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Lettris is a curious tetris-clone game where all the bricks have the same square shape but different content. Each square carries a letter. To make squares disappear and save space for other squares you have to assemble English words (left, right, up, down) from the falling squares.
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The philosophy of war examines war beyond the typical questions of weaponry and strategy, inquiring into such things as the meaning and etiology of war, the relationship between war and human nature, and the ethics of war. Certain aspects of the philosophy of war may overlap with the philosophy of history, political philosophy and the philosophy of law.
Perhaps the greatest and most influential work in the philosophy of war is On War by Carl von Clausewitz. It combines observations on strategy with questions about human nature and the purpose of war. Clausewitz especially examines the teleology of war: whether war is a means to an end outside itself or whether it can be an end in itself. He concludes that the latter cannot be so, and that war is "politics by different means"; i.e. that war must not exist only for its own sake. It must serve some purpose for the state.
Leo Tolstoy's novel War and Peace contains frequent philosophical digressions on the philosophy of war (and broader metaphysical speculations derived from Christianity and from Tolstoy's observations of the Napoleonic Wars). It was influential on later thought about war. Tolstoy's Christian-centered philosophy of war (especially his essays "A Letter to a Hindu" and "The Kingdom of God is Within You") was a direct influence on Gandhi's Hinduism-centered non-violent resistance philosophy.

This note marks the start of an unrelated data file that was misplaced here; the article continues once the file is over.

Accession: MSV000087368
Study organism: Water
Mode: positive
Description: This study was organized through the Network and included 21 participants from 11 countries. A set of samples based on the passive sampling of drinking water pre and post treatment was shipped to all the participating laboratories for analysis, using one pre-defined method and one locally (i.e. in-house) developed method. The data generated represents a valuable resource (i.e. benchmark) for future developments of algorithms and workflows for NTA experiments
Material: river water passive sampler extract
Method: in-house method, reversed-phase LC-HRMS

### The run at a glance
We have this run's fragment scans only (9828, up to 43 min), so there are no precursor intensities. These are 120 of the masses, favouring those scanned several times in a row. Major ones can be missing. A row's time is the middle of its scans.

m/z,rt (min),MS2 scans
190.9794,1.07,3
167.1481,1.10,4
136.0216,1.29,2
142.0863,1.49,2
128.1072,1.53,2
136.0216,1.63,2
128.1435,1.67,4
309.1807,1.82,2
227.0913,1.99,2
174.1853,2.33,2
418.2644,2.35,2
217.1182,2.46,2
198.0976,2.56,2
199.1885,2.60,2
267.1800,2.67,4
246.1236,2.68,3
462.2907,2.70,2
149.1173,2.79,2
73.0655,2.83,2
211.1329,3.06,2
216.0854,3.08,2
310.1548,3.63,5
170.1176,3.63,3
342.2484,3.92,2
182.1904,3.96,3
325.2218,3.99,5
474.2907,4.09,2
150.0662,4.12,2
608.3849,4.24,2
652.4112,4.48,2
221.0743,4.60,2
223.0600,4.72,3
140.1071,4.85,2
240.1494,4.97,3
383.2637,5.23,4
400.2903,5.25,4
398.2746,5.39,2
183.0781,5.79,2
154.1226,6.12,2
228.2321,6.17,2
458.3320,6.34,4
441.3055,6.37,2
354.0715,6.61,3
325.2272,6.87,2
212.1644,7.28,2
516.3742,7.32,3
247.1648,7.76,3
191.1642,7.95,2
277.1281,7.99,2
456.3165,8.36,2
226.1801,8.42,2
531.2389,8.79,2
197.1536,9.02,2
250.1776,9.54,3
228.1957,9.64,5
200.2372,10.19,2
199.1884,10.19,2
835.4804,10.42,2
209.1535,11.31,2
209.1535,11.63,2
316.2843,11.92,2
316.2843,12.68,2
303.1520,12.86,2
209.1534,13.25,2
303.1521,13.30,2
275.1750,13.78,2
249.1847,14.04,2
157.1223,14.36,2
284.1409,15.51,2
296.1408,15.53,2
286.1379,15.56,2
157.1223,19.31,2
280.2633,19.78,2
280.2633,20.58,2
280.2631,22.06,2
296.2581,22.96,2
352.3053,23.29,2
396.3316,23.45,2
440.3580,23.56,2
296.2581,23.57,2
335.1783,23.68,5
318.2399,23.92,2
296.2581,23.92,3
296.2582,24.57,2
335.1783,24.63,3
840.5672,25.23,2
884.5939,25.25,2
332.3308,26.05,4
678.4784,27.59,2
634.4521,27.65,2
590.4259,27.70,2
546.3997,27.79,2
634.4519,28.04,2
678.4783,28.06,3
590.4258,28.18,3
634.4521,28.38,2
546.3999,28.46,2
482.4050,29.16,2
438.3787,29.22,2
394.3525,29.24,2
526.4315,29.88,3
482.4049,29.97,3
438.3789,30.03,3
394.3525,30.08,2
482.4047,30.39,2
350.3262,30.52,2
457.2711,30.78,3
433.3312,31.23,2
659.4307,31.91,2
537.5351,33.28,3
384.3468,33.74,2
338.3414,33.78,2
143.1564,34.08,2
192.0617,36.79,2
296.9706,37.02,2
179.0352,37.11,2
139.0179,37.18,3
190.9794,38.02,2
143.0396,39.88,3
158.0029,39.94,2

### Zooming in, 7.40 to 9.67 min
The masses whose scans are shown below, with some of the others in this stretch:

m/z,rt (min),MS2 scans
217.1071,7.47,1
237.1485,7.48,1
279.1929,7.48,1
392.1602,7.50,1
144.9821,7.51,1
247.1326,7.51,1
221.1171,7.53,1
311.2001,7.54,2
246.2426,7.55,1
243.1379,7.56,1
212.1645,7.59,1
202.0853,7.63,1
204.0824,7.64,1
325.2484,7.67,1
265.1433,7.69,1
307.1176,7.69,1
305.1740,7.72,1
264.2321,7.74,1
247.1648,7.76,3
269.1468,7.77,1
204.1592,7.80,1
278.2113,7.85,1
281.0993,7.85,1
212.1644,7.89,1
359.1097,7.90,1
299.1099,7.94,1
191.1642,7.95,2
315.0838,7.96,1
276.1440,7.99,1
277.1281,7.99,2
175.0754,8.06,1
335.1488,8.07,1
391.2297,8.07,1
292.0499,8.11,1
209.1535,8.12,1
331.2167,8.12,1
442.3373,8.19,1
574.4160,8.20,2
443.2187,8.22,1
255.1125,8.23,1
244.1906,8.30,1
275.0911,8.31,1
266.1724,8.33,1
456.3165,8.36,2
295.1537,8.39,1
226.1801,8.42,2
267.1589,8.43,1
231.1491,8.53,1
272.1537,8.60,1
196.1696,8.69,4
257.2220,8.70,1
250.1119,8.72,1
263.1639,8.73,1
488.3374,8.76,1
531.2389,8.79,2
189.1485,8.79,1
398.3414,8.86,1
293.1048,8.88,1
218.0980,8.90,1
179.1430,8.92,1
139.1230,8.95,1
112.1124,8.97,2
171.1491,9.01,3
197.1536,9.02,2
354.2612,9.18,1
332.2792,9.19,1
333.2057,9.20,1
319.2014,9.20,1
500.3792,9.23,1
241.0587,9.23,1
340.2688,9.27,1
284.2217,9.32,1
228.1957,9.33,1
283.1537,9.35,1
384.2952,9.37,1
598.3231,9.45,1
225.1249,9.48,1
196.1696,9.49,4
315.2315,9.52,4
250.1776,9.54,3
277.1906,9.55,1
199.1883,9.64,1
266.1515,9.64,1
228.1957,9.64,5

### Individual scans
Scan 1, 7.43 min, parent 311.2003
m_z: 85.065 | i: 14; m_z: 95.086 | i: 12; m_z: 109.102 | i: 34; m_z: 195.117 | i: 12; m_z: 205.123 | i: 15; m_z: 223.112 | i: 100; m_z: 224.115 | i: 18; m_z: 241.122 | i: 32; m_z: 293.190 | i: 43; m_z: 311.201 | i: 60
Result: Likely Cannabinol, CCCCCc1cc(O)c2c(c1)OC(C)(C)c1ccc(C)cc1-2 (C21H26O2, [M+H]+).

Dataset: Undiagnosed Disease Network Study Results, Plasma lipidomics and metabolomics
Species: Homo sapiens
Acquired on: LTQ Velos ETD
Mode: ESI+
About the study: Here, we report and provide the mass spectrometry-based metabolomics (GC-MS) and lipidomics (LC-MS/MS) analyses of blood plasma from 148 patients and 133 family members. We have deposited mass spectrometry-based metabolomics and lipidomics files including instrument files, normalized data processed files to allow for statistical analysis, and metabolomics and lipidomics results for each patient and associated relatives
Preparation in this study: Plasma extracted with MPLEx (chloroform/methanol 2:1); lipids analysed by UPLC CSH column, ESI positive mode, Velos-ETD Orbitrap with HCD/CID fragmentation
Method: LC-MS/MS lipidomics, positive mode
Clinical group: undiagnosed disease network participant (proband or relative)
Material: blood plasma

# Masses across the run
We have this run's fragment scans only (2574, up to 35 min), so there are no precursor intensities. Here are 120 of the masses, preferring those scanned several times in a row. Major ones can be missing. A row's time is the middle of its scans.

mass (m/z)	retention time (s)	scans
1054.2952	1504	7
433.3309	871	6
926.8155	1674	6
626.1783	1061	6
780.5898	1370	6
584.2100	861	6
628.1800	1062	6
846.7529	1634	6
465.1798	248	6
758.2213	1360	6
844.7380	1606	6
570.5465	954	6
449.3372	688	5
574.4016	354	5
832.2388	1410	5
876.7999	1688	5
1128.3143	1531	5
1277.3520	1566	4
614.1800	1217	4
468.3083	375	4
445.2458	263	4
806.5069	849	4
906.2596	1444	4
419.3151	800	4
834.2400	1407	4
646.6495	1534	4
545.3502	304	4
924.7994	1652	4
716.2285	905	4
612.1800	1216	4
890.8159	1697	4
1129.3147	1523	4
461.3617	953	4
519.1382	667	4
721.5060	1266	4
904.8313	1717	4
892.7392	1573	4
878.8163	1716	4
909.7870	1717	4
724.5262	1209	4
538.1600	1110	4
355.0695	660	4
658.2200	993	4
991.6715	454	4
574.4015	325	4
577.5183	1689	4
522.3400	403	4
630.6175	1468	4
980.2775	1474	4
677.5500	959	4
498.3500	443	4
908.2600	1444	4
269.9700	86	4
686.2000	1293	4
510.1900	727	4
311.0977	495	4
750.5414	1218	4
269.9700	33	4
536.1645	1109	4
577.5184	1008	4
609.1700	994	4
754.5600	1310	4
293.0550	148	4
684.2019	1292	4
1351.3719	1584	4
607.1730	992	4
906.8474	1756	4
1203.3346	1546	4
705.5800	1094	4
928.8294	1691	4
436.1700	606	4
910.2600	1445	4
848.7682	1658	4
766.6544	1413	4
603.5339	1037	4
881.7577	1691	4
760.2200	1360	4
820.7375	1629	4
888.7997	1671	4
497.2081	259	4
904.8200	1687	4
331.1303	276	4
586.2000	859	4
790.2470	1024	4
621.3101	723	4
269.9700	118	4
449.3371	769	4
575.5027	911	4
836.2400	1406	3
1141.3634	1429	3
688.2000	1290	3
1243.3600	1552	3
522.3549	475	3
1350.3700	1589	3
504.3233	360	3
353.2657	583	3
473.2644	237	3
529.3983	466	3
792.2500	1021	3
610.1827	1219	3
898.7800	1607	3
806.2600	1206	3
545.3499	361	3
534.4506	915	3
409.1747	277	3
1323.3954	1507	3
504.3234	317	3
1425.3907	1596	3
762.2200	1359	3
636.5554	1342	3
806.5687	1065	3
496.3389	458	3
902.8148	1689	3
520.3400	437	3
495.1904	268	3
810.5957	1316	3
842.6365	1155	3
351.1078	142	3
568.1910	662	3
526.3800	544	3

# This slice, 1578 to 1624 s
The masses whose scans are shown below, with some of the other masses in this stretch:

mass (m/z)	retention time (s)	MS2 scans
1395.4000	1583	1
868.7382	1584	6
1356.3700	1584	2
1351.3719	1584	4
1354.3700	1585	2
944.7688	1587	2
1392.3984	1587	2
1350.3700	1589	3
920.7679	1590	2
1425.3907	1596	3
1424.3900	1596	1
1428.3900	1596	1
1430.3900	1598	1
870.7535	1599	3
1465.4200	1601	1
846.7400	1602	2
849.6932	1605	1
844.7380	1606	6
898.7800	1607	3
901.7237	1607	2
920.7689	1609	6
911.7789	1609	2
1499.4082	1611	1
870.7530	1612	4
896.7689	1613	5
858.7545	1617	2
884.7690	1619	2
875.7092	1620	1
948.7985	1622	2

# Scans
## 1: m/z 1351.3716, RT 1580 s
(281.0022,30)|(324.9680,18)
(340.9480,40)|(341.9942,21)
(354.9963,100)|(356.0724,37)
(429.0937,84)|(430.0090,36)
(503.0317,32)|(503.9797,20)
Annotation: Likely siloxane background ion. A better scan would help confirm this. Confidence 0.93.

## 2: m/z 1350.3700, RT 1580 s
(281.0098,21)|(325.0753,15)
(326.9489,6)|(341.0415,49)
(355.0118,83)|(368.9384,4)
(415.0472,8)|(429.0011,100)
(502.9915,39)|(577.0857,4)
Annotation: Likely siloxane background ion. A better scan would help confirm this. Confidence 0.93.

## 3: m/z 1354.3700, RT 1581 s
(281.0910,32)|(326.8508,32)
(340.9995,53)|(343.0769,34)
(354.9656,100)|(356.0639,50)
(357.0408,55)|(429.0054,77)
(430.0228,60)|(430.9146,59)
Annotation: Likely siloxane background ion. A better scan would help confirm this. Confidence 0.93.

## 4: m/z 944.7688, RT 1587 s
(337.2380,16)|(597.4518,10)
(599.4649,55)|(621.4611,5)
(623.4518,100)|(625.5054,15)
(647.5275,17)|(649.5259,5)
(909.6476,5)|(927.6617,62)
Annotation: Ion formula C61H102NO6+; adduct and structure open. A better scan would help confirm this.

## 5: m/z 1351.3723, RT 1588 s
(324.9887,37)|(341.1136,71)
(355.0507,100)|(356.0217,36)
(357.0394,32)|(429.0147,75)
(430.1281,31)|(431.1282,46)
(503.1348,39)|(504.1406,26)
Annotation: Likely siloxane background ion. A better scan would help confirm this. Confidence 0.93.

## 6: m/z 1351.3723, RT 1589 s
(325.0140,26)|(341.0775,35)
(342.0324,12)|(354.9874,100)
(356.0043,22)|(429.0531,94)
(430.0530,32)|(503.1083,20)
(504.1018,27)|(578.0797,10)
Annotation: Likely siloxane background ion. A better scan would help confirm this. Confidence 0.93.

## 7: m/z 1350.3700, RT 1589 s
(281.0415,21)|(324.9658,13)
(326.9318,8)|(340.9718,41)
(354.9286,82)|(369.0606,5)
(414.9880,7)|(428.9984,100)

While Sun Tzu's The Art of War, focusses mostly on weaponry and strategy instead of philosophy, his observations are often broadened into a philosophy applied in situations extending well beyond war itself (see the main Wikipedia article on The Art of War for a discussion of the application of Sun Tzu's philosophy to areas other than war). Parts of Niccolò Machiavelli's masterpiece The Prince (as well as Discourses) and parts of his own work titled The Art of War discuss some philosophical points relating to war, though neither book could be said to be a work in the philosophy of war
Since the philosophy of war is often treated as a subset of another branch of philosophy (for example, political philosophy or the philosophy of law) it would be difficult to define any clear-cut schools of thought in the same sense that, e.g., Existentialism or Objectivism can be described as distinct movements. The Stanford Encyclopedia of Philosophy refers to Carl von Clausewitz is "the only (so-called) philosopher of war", implying that he is the only (major) philosophical writer who develops a philosophical system focusing exclusively on war. However, discernible traditions of thought on war have developed over time, so that some writers have been able to distinguish broad categories (if somewhat loosely).
Anatol Rapoport's introduction to his edition of the J. J. Graham translation of Clausewitz's On War identifies three main teleological traditions in the philosophy of war: the cataclysmic, the eschatological, and the political. (On War, Rapoport's introduction, 13). These are not the only possible teleological philosophies of war, but only three of the most common. As Rapoport says,
Another possible system for categorizing different schools of thought on war can be found in the Stanford Encyclopedia of Philosophy (see external links, below), based on ethics. The SEP describes three major divisions in the ethics of war: the Realist, the Pacifist, and the Just War Theory. In a nutshell: